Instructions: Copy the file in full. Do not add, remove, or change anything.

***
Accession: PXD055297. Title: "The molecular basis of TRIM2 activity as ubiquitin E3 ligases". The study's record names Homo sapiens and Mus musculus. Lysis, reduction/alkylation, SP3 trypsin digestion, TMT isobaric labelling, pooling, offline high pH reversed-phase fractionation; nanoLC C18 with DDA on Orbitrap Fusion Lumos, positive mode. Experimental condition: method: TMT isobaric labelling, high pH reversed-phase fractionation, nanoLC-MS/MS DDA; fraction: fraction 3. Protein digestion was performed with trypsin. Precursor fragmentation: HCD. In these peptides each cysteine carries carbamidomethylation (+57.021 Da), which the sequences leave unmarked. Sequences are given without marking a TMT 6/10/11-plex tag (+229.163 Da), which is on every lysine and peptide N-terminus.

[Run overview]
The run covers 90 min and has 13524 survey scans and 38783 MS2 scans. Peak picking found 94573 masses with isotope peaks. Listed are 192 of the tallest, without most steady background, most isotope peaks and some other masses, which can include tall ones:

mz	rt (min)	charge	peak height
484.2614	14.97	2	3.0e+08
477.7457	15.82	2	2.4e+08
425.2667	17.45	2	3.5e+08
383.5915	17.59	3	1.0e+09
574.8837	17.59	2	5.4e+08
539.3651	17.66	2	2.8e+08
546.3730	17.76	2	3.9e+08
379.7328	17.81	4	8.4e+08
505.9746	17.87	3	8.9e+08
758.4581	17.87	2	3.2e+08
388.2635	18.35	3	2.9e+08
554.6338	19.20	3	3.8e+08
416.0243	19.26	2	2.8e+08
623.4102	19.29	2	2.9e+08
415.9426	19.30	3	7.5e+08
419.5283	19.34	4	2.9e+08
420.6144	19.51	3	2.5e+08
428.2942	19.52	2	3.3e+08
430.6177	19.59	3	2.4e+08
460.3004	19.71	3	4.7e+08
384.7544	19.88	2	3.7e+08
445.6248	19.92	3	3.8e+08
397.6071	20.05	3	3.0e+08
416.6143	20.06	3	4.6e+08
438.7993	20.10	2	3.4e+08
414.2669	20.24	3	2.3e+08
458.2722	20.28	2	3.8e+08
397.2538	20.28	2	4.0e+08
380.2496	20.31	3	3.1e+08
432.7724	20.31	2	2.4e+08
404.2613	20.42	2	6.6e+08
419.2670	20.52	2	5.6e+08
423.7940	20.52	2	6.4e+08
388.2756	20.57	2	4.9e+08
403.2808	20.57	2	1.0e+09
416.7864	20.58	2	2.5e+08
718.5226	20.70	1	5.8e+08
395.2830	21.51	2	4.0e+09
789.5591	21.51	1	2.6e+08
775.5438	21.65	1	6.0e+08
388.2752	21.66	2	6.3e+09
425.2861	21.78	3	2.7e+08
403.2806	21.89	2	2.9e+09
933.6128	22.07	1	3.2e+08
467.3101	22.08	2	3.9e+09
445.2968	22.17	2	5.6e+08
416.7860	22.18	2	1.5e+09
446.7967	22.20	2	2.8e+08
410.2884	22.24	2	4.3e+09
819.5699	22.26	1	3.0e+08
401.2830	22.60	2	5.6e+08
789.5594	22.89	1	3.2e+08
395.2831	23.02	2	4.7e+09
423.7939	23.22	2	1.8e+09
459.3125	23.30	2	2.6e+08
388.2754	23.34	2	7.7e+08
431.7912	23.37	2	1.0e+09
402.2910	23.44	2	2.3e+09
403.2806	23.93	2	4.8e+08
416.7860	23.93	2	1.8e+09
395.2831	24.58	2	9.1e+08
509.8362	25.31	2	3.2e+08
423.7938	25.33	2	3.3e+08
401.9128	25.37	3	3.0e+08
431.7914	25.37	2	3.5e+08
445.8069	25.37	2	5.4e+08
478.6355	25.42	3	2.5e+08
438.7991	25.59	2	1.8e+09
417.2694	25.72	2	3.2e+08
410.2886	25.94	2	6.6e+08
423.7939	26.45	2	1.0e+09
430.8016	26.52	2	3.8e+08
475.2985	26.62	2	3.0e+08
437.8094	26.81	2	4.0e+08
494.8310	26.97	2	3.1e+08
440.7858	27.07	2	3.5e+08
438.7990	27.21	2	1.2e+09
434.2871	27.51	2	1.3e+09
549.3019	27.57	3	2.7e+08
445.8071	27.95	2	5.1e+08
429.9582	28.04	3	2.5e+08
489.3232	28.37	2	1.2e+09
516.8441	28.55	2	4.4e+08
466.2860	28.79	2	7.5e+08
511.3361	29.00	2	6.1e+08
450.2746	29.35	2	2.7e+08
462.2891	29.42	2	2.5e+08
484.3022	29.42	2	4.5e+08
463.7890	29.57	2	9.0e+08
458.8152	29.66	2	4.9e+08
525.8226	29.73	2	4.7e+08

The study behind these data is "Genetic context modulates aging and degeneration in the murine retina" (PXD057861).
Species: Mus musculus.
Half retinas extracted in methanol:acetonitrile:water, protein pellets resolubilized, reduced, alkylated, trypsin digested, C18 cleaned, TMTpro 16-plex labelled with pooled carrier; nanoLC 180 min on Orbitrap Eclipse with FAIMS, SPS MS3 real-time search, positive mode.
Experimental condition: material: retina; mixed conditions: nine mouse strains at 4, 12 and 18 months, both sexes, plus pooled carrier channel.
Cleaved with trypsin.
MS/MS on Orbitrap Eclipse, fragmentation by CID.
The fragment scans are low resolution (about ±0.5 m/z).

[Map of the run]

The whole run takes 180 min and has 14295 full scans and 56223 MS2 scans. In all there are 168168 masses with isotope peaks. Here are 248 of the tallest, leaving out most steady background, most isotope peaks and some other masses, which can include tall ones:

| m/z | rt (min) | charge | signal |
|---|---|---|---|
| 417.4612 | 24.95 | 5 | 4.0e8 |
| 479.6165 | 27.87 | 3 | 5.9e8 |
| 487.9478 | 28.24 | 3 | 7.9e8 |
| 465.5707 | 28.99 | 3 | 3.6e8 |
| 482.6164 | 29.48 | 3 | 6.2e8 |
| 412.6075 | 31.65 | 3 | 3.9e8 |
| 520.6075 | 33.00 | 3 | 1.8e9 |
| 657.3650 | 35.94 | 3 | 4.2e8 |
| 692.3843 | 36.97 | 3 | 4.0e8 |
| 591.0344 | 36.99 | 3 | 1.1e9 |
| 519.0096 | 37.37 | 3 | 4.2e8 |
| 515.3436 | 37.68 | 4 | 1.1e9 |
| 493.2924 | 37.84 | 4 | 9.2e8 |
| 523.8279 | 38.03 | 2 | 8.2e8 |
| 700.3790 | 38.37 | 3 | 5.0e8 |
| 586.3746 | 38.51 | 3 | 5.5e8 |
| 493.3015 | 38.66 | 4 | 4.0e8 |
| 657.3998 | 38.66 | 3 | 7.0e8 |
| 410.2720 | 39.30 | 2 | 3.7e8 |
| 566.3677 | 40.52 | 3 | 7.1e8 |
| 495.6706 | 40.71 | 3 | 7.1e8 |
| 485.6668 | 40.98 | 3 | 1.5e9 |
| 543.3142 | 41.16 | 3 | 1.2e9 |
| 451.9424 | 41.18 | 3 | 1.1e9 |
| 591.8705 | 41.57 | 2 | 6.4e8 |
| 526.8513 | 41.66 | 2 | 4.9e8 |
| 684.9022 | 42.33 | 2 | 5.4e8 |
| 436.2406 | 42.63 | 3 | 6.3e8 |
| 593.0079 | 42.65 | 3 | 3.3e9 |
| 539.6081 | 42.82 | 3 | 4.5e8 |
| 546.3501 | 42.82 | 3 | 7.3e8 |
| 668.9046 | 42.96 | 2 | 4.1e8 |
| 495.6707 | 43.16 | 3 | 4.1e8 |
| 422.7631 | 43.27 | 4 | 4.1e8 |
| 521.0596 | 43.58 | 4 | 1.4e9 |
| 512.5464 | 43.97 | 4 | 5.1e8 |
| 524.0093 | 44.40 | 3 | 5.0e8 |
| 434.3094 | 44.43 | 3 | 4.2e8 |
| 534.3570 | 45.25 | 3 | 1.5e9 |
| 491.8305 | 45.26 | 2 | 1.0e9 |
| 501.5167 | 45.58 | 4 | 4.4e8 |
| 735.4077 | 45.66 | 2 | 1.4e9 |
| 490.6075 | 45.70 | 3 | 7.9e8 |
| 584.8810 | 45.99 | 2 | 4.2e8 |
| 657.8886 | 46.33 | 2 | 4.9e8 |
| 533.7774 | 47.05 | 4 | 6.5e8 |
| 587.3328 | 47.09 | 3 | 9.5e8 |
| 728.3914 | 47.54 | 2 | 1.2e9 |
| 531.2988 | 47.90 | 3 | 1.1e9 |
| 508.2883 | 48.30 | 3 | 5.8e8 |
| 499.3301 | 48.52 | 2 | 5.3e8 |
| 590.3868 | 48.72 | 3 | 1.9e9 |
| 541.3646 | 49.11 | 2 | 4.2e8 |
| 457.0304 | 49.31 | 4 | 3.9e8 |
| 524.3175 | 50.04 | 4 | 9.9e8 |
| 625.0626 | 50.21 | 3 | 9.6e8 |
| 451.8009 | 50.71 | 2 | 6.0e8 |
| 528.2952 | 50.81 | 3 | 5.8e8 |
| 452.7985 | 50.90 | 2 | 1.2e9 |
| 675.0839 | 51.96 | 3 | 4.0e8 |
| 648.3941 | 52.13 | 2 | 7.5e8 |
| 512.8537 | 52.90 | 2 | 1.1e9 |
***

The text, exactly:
Accession: PXD055297. Title: "The molecular basis of TRIM2 activity as ubiquitin E3 ligases". The study's record names Homo sapiens and Mus musculus. Lysis, reduction/alkylation, SP3 trypsin digestion, TMT isobaric labelling, pooling, offline high pH reversed-phase fractionation; nanoLC C18 with DDA on Orbitrap Fusion Lumos, positive mode. Experimental condition: method: TMT isobaric labelling, high pH reversed-phase fractionation, nanoLC-MS/MS DDA; fraction: fraction 3. Protein digestion was performed with trypsin. Precursor fragmentation: HCD. In these peptides each cysteine carries carbamidomethylation (+57.021 Da), which the sequences leave unmarked. Sequences are given without marking a TMT 6/10/11-plex tag (+229.163 Da), which is on every lysine and peptide N-terminus.

[Run overview]
The run covers 90 min and has 13524 survey scans and 38783 MS2 scans. Peak picking found 94573 masses with isotope peaks. Listed are 192 of the tallest, without most steady background, most isotope peaks and some other masses, which can include tall ones:

mz	rt (min)	charge	peak height
484.2614	14.97	2	3.0e+08
477.7457	15.82	2	2.4e+08
425.2667	17.45	2	3.5e+08
383.5915	17.59	3	1.0e+09
574.8837	17.59	2	5.4e+08
539.3651	17.66	2	2.8e+08
546.3730	17.76	2	3.9e+08
379.7328	17.81	4	8.4e+08
505.9746	17.87	3	8.9e+08
758.4581	17.87	2	3.2e+08
388.2635	18.35	3	2.9e+08
554.6338	19.20	3	3.8e+08
416.0243	19.26	2	2.8e+08
623.4102	19.29	2	2.9e+08
415.9426	19.30	3	7.5e+08
419.5283	19.34	4	2.9e+08
420.6144	19.51	3	2.5e+08
428.2942	19.52	2	3.3e+08
430.6177	19.59	3	2.4e+08
460.3004	19.71	3	4.7e+08
384.7544	19.88	2	3.7e+08
445.6248	19.92	3	3.8e+08
397.6071	20.05	3	3.0e+08
416.6143	20.06	3	4.6e+08
438.7993	20.10	2	3.4e+08
414.2669	20.24	3	2.3e+08
458.2722	20.28	2	3.8e+08
397.2538	20.28	2	4.0e+08
380.2496	20.31	3	3.1e+08
432.7724	20.31	2	2.4e+08
404.2613	20.42	2	6.6e+08
419.2670	20.52	2	5.6e+08
423.7940	20.52	2	6.4e+08
388.2756	20.57	2	4.9e+08
403.2808	20.57	2	1.0e+09
416.7864	20.58	2	2.5e+08
718.5226	20.70	1	5.8e+08
395.2830	21.51	2	4.0e+09
789.5591	21.51	1	2.6e+08
775.5438	21.65	1	6.0e+08
388.2752	21.66	2	6.3e+09
425.2861	21.78	3	2.7e+08
403.2806	21.89	2	2.9e+09
933.6128	22.07	1	3.2e+08
467.3101	22.08	2	3.9e+09
445.2968	22.17	2	5.6e+08
416.7860	22.18	2	1.5e+09
446.7967	22.20	2	2.8e+08
410.2884	22.24	2	4.3e+09
819.5699	22.26	1	3.0e+08
401.2830	22.60	2	5.6e+08
789.5594	22.89	1	3.2e+08
395.2831	23.02	2	4.7e+09
423.7939	23.22	2	1.8e+09
459.3125	23.30	2	2.6e+08
388.2754	23.34	2	7.7e+08
431.7912	23.37	2	1.0e+09
402.2910	23.44	2	2.3e+09
403.2806	23.93	2	4.8e+08
416.7860	23.93	2	1.8e+09
395.2831	24.58	2	9.1e+08
509.8362	25.31	2	3.2e+08
423.7938	25.33	2	3.3e+08
401.9128	25.37	3	3.0e+08
431.7914	25.37	2	3.5e+08
445.8069	25.37	2	5.4e+08
478.6355	25.42	3	2.5e+08
438.7991	25.59	2	1.8e+09
417.2694	25.72	2	3.2e+08
410.2886	25.94	2	6.6e+08
423.7939	26.45	2	1.0e+09
430.8016	26.52	2	3.8e+08
475.2985	26.62	2	3.0e+08
437.8094	26.81	2	4.0e+08
494.8310	26.97	2	3.1e+08
440.7858	27.07	2	3.5e+08
438.7990	27.21	2	1.2e+09
434.2871	27.51	2	1.3e+09
549.3019	27.57	3	2.7e+08
445.8071	27.95	2	5.1e+08
429.9582	28.04	3	2.5e+08
489.3232	28.37	2	1.2e+09
516.8441	28.55	2	4.4e+08
466.2860	28.79	2	7.5e+08
511.3361	29.00	2	6.1e+08
450.2746	29.35	2	2.7e+08
462.2891	29.42	2	2.5e+08
484.3022	29.42	2	4.5e+08
463.7890	29.57	2	9.0e+08
458.8152	29.66	2	4.9e+08
525.8226	29.73	2	4.7e+08

The study behind these data is "Genetic context modulates aging and degeneration in the murine retina" (PXD057861).
Species: Mus musculus.
Half retinas extracted in methanol:acetonitrile:water, protein pellets resolubilized, reduced, alkylated, trypsin digested, C18 cleaned, TMTpro 16-plex labelled with pooled carrier; nanoLC 180 min on Orbitrap Eclipse with FAIMS, SPS MS3 real-time search, positive mode.
Experimental condition: material: retina; mixed conditions: nine mouse strains at 4, 12 and 18 months, both sexes, plus pooled carrier channel.
Cleaved with trypsin.
MS/MS on Orbitrap Eclipse, fragmentation by CID.
The fragment scans are low resolution (about ±0.5 m/z).

[Map of the run]

The whole run takes 180 min and has 14295 full scans and 56223 MS2 scans. In all there are 168168 masses with isotope peaks. Here are 248 of the tallest, leaving out most steady background, most isotope peaks and some other masses, which can include tall ones:

| m/z | rt (min) | charge | signal |
|---|---|---|---|
| 417.4612 | 24.95 | 5 | 4.0e8 |
| 479.6165 | 27.87 | 3 | 5.9e8 |
| 487.9478 | 28.24 | 3 | 7.9e8 |
| 465.5707 | 28.99 | 3 | 3.6e8 |
| 482.6164 | 29.48 | 3 | 6.2e8 |
| 412.6075 | 31.65 | 3 | 3.9e8 |
| 520.6075 | 33.00 | 3 | 1.8e9 |
| 657.3650 | 35.94 | 3 | 4.2e8 |
| 692.3843 | 36.97 | 3 | 4.0e8 |
| 591.0344 | 36.99 | 3 | 1.1e9 |
| 519.0096 | 37.37 | 3 | 4.2e8 |
| 515.3436 | 37.68 | 4 | 1.1e9 |
| 493.2924 | 37.84 | 4 | 9.2e8 |
| 523.8279 | 38.03 | 2 | 8.2e8 |
| 700.3790 | 38.37 | 3 | 5.0e8 |
| 586.3746 | 38.51 | 3 | 5.5e8 |
| 493.3015 | 38.66 | 4 | 4.0e8 |
| 657.3998 | 38.66 | 3 | 7.0e8 |
| 410.2720 | 39.30 | 2 | 3.7e8 |
| 566.3677 | 40.52 | 3 | 7.1e8 |
| 495.6706 | 40.71 | 3 | 7.1e8 |
| 485.6668 | 40.98 | 3 | 1.5e9 |
| 543.3142 | 41.16 | 3 | 1.2e9 |
| 451.9424 | 41.18 | 3 | 1.1e9 |
| 591.8705 | 41.57 | 2 | 6.4e8 |
| 526.8513 | 41.66 | 2 | 4.9e8 |
| 684.9022 | 42.33 | 2 | 5.4e8 |
| 436.2406 | 42.63 | 3 | 6.3e8 |
| 593.0079 | 42.65 | 3 | 3.3e9 |
| 539.6081 | 42.82 | 3 | 4.5e8 |
| 546.3501 | 42.82 | 3 | 7.3e8 |
| 668.9046 | 42.96 | 2 | 4.1e8 |
| 495.6707 | 43.16 | 3 | 4.1e8 |
| 422.7631 | 43.27 | 4 | 4.1e8 |
| 521.0596 | 43.58 | 4 | 1.4e9 |
| 512.5464 | 43.97 | 4 | 5.1e8 |
| 524.0093 | 44.40 | 3 | 5.0e8 |
| 434.3094 | 44.43 | 3 | 4.2e8 |
| 534.3570 | 45.25 | 3 | 1.5e9 |
| 491.8305 | 45.26 | 2 | 1.0e9 |
| 501.5167 | 45.58 | 4 | 4.4e8 |
| 735.4077 | 45.66 | 2 | 1.4e9 |
| 490.6075 | 45.70 | 3 | 7.9e8 |
| 584.8810 | 45.99 | 2 | 4.2e8 |
| 657.8886 | 46.33 | 2 | 4.9e8 |
| 533.7774 | 47.05 | 4 | 6.5e8 |
| 587.3328 | 47.09 | 3 | 9.5e8 |
| 728.3914 | 47.54 | 2 | 1.2e9 |
| 531.2988 | 47.90 | 3 | 1.1e9 |
| 508.2883 | 48.30 | 3 | 5.8e8 |
| 499.3301 | 48.52 | 2 | 5.3e8 |
| 590.3868 | 48.72 | 3 | 1.9e9 |
| 541.3646 | 49.11 | 2 | 4.2e8 |
| 457.0304 | 49.31 | 4 | 3.9e8 |
| 524.3175 | 50.04 | 4 | 9.9e8 |
| 625.0626 | 50.21 | 3 | 9.6e8 |
| 451.8009 | 50.71 | 2 | 6.0e8 |
| 528.2952 | 50.81 | 3 | 5.8e8 |
| 452.7985 | 50.90 | 2 | 1.2e9 |
| 675.0839 | 51.96 | 3 | 4.0e8 |
| 648.3941 | 52.13 | 2 | 7.5e8 |
| 512.8537 | 52.90 | 2 | 1.1e9 |